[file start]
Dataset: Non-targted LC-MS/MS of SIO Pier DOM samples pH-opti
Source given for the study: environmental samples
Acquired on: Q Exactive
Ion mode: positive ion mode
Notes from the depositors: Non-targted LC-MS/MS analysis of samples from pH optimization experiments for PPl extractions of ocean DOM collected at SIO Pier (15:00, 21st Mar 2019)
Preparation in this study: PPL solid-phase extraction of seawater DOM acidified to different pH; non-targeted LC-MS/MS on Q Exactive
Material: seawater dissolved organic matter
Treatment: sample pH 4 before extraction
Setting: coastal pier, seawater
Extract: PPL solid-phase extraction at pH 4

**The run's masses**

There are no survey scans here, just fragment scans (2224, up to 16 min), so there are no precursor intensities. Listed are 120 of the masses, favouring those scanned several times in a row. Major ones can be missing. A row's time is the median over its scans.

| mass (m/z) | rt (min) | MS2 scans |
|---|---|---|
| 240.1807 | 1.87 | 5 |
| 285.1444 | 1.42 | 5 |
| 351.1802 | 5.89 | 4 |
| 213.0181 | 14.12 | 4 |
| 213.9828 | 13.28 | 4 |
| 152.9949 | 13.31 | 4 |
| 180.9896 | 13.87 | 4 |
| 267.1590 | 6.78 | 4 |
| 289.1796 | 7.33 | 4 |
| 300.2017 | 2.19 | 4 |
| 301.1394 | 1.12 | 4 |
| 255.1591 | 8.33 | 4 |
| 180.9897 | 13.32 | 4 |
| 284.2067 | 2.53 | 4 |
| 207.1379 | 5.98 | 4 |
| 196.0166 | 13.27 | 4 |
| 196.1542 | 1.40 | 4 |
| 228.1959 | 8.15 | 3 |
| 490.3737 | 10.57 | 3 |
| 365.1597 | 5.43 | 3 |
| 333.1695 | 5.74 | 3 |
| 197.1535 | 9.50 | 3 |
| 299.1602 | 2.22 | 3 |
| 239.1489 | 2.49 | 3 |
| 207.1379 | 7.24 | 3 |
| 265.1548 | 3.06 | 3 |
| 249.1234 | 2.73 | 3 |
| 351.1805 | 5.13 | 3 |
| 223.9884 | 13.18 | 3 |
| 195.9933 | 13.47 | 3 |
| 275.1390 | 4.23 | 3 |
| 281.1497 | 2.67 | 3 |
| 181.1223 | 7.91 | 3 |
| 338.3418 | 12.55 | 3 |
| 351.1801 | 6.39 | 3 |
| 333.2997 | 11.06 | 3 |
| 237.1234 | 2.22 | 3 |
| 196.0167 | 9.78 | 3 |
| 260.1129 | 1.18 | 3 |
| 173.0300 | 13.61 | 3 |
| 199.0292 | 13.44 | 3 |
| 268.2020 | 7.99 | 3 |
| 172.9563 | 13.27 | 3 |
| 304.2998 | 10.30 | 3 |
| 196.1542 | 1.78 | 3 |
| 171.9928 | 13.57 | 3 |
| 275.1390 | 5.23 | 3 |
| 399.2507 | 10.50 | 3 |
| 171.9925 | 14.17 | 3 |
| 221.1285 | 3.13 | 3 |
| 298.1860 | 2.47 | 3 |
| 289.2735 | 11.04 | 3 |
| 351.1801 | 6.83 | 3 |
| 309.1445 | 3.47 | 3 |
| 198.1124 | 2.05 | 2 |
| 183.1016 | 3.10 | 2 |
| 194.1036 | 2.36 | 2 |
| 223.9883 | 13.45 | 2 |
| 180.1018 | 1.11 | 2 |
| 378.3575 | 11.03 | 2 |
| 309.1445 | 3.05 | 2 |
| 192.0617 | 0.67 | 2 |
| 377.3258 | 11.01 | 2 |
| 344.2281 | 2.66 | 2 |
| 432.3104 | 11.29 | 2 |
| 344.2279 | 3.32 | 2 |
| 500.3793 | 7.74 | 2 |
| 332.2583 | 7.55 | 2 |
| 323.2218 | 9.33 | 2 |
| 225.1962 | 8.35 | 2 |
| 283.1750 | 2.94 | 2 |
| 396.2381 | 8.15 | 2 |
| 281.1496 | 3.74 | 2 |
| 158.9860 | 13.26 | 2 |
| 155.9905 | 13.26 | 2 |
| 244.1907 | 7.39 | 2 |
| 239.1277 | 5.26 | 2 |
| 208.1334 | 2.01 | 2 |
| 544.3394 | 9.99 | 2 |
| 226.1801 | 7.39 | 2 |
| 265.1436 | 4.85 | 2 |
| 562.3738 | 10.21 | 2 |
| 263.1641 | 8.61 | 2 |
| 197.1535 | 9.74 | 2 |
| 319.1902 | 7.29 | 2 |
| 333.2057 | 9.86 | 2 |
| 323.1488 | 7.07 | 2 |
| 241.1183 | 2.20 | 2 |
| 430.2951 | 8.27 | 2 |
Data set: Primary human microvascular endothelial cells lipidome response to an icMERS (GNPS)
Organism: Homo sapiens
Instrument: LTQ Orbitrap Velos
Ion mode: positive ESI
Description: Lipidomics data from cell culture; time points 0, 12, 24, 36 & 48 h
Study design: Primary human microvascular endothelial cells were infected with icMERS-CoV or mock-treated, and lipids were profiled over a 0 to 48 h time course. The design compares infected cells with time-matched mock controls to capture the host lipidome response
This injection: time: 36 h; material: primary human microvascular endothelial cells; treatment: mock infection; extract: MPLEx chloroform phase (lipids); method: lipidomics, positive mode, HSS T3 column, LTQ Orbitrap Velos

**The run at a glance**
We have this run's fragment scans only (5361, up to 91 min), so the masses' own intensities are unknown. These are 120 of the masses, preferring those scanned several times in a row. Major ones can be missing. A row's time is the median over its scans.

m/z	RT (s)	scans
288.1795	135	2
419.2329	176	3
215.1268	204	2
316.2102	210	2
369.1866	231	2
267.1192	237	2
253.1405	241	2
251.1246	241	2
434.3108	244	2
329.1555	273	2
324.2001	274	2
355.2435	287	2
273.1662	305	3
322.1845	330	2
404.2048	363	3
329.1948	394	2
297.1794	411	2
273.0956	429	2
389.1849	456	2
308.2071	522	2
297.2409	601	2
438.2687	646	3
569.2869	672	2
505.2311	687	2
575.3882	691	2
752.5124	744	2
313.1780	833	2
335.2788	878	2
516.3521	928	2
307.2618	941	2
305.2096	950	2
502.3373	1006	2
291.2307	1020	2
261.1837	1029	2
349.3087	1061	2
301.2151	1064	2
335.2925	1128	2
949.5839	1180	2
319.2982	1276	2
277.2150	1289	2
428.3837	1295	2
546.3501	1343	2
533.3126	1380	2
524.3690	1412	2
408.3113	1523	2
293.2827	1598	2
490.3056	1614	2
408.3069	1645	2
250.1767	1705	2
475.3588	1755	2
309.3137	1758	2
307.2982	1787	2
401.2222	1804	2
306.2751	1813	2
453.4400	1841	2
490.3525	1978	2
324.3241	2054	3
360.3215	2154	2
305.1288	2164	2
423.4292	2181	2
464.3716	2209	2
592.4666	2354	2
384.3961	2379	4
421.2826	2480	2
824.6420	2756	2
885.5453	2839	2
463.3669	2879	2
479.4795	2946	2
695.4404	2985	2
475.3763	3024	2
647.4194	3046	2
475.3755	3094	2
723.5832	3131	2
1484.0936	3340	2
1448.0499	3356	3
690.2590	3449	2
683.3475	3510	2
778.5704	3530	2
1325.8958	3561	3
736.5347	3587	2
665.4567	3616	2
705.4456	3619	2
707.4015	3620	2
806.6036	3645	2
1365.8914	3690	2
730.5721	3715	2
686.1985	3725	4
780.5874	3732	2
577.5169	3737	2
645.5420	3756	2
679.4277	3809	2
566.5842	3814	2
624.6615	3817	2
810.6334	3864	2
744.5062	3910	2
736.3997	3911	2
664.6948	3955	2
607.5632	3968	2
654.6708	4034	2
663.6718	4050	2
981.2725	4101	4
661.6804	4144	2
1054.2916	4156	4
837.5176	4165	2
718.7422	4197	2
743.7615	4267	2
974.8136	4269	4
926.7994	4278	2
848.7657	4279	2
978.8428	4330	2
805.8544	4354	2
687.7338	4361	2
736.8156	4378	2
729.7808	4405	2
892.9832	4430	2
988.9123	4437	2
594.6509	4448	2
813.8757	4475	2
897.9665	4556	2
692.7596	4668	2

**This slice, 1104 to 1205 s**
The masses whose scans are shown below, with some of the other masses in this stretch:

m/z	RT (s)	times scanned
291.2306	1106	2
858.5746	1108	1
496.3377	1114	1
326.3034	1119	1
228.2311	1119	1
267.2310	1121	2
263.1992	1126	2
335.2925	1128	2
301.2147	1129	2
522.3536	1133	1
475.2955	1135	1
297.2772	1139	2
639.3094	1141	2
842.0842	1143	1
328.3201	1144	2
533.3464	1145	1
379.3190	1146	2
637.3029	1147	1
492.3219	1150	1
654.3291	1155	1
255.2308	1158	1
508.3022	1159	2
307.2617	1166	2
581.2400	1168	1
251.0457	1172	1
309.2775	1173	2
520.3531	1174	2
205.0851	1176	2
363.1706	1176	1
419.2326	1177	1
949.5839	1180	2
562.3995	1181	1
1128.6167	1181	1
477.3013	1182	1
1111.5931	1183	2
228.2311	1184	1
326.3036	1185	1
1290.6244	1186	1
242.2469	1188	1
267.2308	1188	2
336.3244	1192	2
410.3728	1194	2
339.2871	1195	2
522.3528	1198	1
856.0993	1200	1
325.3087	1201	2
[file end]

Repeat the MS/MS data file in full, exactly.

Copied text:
Dataset: Non-targted LC-MS/MS of SIO Pier DOM samples pH-opti
Source given for the study: environmental samples
Acquired on: Q Exactive
Ion mode: positive ion mode
Notes from the depositors: Non-targted LC-MS/MS analysis of samples from pH optimization experiments for PPl extractions of ocean DOM collected at SIO Pier (15:00, 21st Mar 2019)
Preparation in this study: PPL solid-phase extraction of seawater DOM acidified to different pH; non-targeted LC-MS/MS on Q Exactive
Material: seawater dissolved organic matter
Treatment: sample pH 4 before extraction
Setting: coastal pier, seawater
Extract: PPL solid-phase extraction at pH 4

**The run's masses**

There are no survey scans here, just fragment scans (2224, up to 16 min), so there are no precursor intensities. Listed are 120 of the masses, favouring those scanned several times in a row. Major ones can be missing. A row's time is the median over its scans.

| mass (m/z) | rt (min) | MS2 scans |
|---|---|---|
| 240.1807 | 1.87 | 5 |
| 285.1444 | 1.42 | 5 |
| 351.1802 | 5.89 | 4 |
| 213.0181 | 14.12 | 4 |
| 213.9828 | 13.28 | 4 |
| 152.9949 | 13.31 | 4 |
| 180.9896 | 13.87 | 4 |
| 267.1590 | 6.78 | 4 |
| 289.1796 | 7.33 | 4 |
| 300.2017 | 2.19 | 4 |
| 301.1394 | 1.12 | 4 |
| 255.1591 | 8.33 | 4 |
| 180.9897 | 13.32 | 4 |
| 284.2067 | 2.53 | 4 |
| 207.1379 | 5.98 | 4 |
| 196.0166 | 13.27 | 4 |
| 196.1542 | 1.40 | 4 |
| 228.1959 | 8.15 | 3 |
| 490.3737 | 10.57 | 3 |
| 365.1597 | 5.43 | 3 |
| 333.1695 | 5.74 | 3 |
| 197.1535 | 9.50 | 3 |
| 299.1602 | 2.22 | 3 |
| 239.1489 | 2.49 | 3 |
| 207.1379 | 7.24 | 3 |
| 265.1548 | 3.06 | 3 |
| 249.1234 | 2.73 | 3 |
| 351.1805 | 5.13 | 3 |
| 223.9884 | 13.18 | 3 |
| 195.9933 | 13.47 | 3 |
| 275.1390 | 4.23 | 3 |
| 281.1497 | 2.67 | 3 |
| 181.1223 | 7.91 | 3 |
| 338.3418 | 12.55 | 3 |
| 351.1801 | 6.39 | 3 |
| 333.2997 | 11.06 | 3 |
| 237.1234 | 2.22 | 3 |
| 196.0167 | 9.78 | 3 |
| 260.1129 | 1.18 | 3 |
| 173.0300 | 13.61 | 3 |
| 199.0292 | 13.44 | 3 |
| 268.2020 | 7.99 | 3 |
| 172.9563 | 13.27 | 3 |
| 304.2998 | 10.30 | 3 |
| 196.1542 | 1.78 | 3 |
| 171.9928 | 13.57 | 3 |
| 275.1390 | 5.23 | 3 |
| 399.2507 | 10.50 | 3 |
| 171.9925 | 14.17 | 3 |
| 221.1285 | 3.13 | 3 |
| 298.1860 | 2.47 | 3 |
| 289.2735 | 11.04 | 3 |
| 351.1801 | 6.83 | 3 |
| 309.1445 | 3.47 | 3 |
| 198.1124 | 2.05 | 2 |
| 183.1016 | 3.10 | 2 |
| 194.1036 | 2.36 | 2 |
| 223.9883 | 13.45 | 2 |
| 180.1018 | 1.11 | 2 |
| 378.3575 | 11.03 | 2 |
| 309.1445 | 3.05 | 2 |
| 192.0617 | 0.67 | 2 |
| 377.3258 | 11.01 | 2 |
| 344.2281 | 2.66 | 2 |
| 432.3104 | 11.29 | 2 |
| 344.2279 | 3.32 | 2 |
| 500.3793 | 7.74 | 2 |
| 332.2583 | 7.55 | 2 |
| 323.2218 | 9.33 | 2 |
| 225.1962 | 8.35 | 2 |
| 283.1750 | 2.94 | 2 |
| 396.2381 | 8.15 | 2 |
| 281.1496 | 3.74 | 2 |
| 158.9860 | 13.26 | 2 |
| 155.9905 | 13.26 | 2 |
| 244.1907 | 7.39 | 2 |
| 239.1277 | 5.26 | 2 |
| 208.1334 | 2.01 | 2 |
| 544.3394 | 9.99 | 2 |
| 226.1801 | 7.39 | 2 |
| 265.1436 | 4.85 | 2 |
| 562.3738 | 10.21 | 2 |
| 263.1641 | 8.61 | 2 |
| 197.1535 | 9.74 | 2 |
| 319.1902 | 7.29 | 2 |
| 333.2057 | 9.86 | 2 |
| 323.1488 | 7.07 | 2 |
| 241.1183 | 2.20 | 2 |
| 430.2951 | 8.27 | 2 |
Data set: Primary human microvascular endothelial cells lipidome response to an icMERS (GNPS)
Organism: Homo sapiens
Instrument: LTQ Orbitrap Velos
Ion mode: positive ESI
Description: Lipidomics data from cell culture; time points 0, 12, 24, 36 & 48 h
Study design: Primary human microvascular endothelial cells were infected with icMERS-CoV or mock-treated, and lipids were profiled over a 0 to 48 h time course. The design compares infected cells with time-matched mock controls to capture the host lipidome response
This injection: time: 36 h; material: primary human microvascular endothelial cells; treatment: mock infection; extract: MPLEx chloroform phase (lipids); method: lipidomics, positive mode, HSS T3 column, LTQ Orbitrap Velos

**The run at a glance**
We have this run's fragment scans only (5361, up to 91 min), so the masses' own intensities are unknown. These are 120 of the masses, preferring those scanned several times in a row. Major ones can be missing. A row's time is the median over its scans.

m/z	RT (s)	scans
288.1795	135	2
419.2329	176	3
215.1268	204	2
316.2102	210	2
369.1866	231	2
267.1192	237	2
253.1405	241	2
251.1246	241	2
434.3108	244	2
329.1555	273	2
324.2001	274	2
355.2435	287	2
273.1662	305	3
322.1845	330	2
404.2048	363	3
329.1948	394	2
297.1794	411	2
273.0956	429	2
389.1849	456	2
308.2071	522	2
297.2409	601	2
438.2687	646	3
569.2869	672	2
505.2311	687	2
575.3882	691	2
752.5124	744	2
313.1780	833	2
335.2788	878	2
516.3521	928	2
307.2618	941	2
305.2096	950	2
502.3373	1006	2
291.2307	1020	2
261.1837	1029	2
349.3087	1061	2
301.2151	1064	2
335.2925	1128	2
949.5839	1180	2
319.2982	1276	2
277.2150	1289	2
428.3837	1295	2
546.3501	1343	2
533.3126	1380	2
524.3690	1412	2
408.3113	1523	2
293.2827	1598	2
490.3056	1614	2
408.3069	1645	2
250.1767	1705	2
475.3588	1755	2
309.3137	1758	2
307.2982	1787	2
401.2222	1804	2
306.2751	1813	2
453.4400	1841	2
490.3525	1978	2
324.3241	2054	3
360.3215	2154	2
305.1288	2164	2
423.4292	2181	2
464.3716	2209	2
592.4666	2354	2
384.3961	2379	4
421.2826	2480	2
824.6420	2756	2
885.5453	2839	2
463.3669	2879	2
479.4795	2946	2
695.4404	2985	2
475.3763	3024	2
647.4194	3046	2
475.3755	3094	2
723.5832	3131	2
1484.0936	3340	2
1448.0499	3356	3
690.2590	3449	2
683.3475	3510	2
778.5704	3530	2
1325.8958	3561	3
736.5347	3587	2
665.4567	3616	2
705.4456	3619	2
707.4015	3620	2
806.6036	3645	2
1365.8914	3690	2
730.5721	3715	2
686.1985	3725	4
780.5874	3732	2
577.5169	3737	2
645.5420	3756	2
679.4277	3809	2
566.5842	3814	2
624.6615	3817	2
810.6334	3864	2
744.5062	3910	2
736.3997	3911	2
664.6948	3955	2
607.5632	3968	2
654.6708	4034	2
663.6718	4050	2
981.2725	4101	4
661.6804	4144	2
1054.2916	4156	4
837.5176	4165	2
718.7422	4197	2
743.7615	4267	2
974.8136	4269	4
926.7994	4278	2
848.7657	4279	2
978.8428	4330	2
805.8544	4354	2
687.7338	4361	2
736.8156	4378	2
729.7808	4405	2
892.9832	4430	2
988.9123	4437	2
594.6509	4448	2
813.8757	4475	2
897.9665	4556	2
692.7596	4668	2

**This slice, 1104 to 1205 s**
The masses whose scans are shown below, with some of the other masses in this stretch:

m/z	RT (s)	times scanned
291.2306	1106	2
858.5746	1108	1
496.3377	1114	1
326.3034	1119	1
228.2311	1119	1
267.2310	1121	2
263.1992	1126	2
335.2925	1128	2
301.2147	1129	2
522.3536	1133	1
475.2955	1135	1
297.2772	1139	2
639.3094	1141	2
842.0842	1143	1
328.3201	1144	2
533.3464	1145	1
379.3190	1146	2
637.3029	1147	1
492.3219	1150	1
654.3291	1155	1
255.2308	1158	1
508.3022	1159	2
307.2617	1166	2
581.2400	1168	1
251.0457	1172	1
309.2775	1173	2
520.3531	1174	2
205.0851	1176	2
363.1706	1176	1
419.2326	1177	1
949.5839	1180	2
562.3995	1181	1
1128.6167	1181	1
477.3013	1182	1
1111.5931	1183	2
228.2311	1184	1
326.3036	1185	1
1290.6244	1186	1
242.2469	1188	1
267.2308	1188	2
336.3244	1192	2
410.3728	1194	2
339.2871	1195	2
522.3528	1198	1
856.0993	1200	1
325.3087	1201	2